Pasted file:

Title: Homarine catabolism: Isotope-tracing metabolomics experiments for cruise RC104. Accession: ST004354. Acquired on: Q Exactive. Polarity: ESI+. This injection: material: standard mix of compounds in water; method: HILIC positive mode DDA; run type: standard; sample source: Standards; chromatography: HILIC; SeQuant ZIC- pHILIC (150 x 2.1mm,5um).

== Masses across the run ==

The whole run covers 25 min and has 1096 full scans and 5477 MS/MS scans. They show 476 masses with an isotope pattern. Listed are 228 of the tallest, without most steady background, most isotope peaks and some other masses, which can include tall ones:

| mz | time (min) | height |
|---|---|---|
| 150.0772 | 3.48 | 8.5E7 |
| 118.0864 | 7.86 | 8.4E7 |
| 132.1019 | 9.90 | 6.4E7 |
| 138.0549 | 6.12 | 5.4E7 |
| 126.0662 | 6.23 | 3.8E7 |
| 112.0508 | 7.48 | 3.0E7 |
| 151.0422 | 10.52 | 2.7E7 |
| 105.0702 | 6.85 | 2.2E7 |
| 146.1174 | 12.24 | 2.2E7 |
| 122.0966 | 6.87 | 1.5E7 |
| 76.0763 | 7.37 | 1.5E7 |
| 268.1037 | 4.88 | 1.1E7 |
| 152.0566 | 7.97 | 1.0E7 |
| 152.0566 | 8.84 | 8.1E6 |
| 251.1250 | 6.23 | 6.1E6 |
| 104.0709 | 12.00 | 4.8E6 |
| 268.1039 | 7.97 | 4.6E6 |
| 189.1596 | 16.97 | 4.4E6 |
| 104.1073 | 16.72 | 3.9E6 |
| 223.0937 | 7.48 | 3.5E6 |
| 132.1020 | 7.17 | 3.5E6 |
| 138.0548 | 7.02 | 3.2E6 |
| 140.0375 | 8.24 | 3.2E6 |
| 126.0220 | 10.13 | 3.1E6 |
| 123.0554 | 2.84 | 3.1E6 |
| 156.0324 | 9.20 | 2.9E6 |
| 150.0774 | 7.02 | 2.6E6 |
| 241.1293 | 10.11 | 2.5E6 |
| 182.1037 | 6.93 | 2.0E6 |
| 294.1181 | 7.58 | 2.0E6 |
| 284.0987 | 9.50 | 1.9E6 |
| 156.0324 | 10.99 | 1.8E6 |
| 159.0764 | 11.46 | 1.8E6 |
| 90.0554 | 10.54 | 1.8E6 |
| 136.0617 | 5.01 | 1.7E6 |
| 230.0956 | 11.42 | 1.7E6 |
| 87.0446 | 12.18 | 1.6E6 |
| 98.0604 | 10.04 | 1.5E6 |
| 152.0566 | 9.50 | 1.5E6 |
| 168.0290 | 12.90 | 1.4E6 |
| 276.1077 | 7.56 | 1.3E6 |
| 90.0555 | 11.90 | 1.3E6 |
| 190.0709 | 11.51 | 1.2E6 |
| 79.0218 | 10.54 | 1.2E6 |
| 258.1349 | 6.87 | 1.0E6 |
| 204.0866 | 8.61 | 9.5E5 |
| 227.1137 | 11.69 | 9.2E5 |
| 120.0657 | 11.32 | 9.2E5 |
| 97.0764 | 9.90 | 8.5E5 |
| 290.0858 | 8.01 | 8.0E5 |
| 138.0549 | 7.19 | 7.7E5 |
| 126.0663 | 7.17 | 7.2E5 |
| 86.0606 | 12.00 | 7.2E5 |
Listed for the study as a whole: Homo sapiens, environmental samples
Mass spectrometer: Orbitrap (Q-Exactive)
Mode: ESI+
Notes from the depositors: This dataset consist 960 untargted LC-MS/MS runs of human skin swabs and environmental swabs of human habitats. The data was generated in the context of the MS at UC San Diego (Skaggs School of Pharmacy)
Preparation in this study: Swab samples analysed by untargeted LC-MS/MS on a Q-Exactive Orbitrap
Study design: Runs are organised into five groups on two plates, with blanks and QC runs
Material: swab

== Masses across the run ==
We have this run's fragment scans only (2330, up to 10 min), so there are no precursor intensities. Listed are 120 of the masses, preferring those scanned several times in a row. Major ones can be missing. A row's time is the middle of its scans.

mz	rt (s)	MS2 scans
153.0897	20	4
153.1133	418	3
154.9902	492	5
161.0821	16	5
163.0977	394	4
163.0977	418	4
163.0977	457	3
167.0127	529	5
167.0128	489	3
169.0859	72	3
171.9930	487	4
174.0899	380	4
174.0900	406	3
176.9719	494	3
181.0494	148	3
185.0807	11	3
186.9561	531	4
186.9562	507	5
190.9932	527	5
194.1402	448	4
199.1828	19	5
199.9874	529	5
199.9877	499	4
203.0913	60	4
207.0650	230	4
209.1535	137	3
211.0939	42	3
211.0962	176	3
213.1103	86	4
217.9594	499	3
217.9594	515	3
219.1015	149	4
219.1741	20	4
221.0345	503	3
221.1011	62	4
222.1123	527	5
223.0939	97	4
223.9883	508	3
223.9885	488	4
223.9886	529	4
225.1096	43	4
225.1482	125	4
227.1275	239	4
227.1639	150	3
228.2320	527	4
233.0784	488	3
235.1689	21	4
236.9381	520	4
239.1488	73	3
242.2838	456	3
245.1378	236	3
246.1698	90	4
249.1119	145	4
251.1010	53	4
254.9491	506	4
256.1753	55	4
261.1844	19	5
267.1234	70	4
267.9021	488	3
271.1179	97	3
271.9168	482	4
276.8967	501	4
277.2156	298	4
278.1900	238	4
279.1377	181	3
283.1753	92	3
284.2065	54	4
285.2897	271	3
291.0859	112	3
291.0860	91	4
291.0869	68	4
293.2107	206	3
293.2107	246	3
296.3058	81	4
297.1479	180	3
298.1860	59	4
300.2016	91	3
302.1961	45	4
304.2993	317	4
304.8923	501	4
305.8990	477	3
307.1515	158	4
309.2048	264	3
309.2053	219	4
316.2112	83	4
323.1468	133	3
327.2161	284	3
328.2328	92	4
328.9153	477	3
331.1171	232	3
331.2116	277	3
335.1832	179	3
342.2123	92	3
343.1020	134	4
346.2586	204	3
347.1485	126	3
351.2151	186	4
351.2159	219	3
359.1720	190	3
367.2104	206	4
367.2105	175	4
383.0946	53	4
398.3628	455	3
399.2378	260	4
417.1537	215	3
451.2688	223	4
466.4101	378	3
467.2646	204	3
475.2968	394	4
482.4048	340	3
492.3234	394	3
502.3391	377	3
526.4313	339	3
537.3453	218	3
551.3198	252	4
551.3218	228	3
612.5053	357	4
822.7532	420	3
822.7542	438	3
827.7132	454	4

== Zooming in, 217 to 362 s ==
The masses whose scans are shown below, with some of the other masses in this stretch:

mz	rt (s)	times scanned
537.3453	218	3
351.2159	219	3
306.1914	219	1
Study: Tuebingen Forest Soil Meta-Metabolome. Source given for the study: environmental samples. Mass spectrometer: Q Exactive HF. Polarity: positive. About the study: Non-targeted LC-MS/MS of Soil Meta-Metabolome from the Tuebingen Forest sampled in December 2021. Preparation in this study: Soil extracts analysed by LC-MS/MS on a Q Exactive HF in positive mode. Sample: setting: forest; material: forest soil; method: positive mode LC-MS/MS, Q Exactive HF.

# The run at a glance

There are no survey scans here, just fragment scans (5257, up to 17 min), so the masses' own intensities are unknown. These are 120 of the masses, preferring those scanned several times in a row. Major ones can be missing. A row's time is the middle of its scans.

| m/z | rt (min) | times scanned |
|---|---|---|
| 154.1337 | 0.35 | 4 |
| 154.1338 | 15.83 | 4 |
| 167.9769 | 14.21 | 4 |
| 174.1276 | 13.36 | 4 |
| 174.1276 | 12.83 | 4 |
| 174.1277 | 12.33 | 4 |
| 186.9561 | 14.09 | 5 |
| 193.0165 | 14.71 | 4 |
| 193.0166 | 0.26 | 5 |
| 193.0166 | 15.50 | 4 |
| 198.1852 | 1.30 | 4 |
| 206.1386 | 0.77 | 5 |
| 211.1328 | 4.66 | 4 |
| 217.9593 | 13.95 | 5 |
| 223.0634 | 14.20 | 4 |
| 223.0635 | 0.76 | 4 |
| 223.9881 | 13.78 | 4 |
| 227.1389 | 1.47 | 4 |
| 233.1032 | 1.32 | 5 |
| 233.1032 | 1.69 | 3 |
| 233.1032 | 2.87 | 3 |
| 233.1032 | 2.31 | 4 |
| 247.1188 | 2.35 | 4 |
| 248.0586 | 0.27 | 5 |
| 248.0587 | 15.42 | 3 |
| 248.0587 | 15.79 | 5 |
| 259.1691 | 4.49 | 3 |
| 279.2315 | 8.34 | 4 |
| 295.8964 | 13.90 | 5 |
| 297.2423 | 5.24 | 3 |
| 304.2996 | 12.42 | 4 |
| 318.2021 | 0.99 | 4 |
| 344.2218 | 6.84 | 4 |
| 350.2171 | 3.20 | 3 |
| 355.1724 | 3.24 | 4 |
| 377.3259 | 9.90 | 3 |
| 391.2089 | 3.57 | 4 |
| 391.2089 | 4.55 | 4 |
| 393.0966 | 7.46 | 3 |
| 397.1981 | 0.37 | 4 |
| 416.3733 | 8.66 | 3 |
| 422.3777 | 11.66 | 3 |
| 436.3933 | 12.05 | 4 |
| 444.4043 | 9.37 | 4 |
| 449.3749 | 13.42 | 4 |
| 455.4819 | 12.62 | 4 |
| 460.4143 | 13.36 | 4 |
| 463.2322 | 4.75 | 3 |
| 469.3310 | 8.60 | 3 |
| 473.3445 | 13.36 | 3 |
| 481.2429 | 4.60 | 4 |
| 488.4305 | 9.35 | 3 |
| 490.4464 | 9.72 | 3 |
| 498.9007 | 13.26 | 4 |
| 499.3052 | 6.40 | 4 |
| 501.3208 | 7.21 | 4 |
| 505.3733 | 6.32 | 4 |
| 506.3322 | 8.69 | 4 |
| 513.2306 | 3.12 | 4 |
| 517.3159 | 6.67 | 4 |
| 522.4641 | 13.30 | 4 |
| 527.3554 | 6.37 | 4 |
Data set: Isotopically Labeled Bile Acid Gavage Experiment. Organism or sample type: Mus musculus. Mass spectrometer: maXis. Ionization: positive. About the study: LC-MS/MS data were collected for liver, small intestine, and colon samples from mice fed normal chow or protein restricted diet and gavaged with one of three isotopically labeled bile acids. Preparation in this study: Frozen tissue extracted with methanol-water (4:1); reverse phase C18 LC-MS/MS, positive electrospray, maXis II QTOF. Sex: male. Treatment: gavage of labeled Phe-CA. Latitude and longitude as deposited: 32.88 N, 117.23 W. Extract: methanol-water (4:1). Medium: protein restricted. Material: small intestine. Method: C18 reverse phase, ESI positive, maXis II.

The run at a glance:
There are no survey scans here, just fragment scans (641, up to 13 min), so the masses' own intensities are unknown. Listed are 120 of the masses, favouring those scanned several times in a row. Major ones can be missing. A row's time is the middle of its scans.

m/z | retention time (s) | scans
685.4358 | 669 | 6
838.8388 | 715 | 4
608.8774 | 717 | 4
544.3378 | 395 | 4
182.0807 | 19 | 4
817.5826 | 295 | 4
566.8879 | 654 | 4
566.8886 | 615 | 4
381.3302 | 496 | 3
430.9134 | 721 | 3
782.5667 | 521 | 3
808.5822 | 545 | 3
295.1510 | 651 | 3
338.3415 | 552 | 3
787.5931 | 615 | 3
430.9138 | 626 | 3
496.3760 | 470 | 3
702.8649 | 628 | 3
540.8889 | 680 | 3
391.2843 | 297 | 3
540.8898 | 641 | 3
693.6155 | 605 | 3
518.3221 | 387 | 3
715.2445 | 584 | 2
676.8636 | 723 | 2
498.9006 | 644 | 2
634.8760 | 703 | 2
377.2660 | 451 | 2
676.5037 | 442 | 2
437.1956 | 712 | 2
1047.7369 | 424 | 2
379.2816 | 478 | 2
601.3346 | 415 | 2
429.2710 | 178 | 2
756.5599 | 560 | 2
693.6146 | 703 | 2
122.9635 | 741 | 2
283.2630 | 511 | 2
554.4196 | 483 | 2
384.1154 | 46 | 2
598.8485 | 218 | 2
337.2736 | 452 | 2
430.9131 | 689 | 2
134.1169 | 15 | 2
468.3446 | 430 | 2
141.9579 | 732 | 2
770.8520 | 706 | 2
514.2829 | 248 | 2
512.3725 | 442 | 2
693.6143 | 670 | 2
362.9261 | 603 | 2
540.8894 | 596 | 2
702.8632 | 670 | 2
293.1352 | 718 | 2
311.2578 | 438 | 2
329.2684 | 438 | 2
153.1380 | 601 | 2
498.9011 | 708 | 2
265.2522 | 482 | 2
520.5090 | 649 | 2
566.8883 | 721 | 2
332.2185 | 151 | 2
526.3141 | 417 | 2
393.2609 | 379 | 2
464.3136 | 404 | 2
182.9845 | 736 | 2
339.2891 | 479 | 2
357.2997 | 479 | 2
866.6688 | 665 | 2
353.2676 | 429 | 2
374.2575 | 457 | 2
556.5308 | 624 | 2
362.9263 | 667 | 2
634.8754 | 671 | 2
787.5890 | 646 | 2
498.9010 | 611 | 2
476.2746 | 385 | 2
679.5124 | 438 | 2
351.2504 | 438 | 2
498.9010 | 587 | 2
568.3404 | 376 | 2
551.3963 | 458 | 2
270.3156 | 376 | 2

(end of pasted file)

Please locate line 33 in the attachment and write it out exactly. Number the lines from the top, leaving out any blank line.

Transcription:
| 241.1293 | 10.11 | 2.5E6 |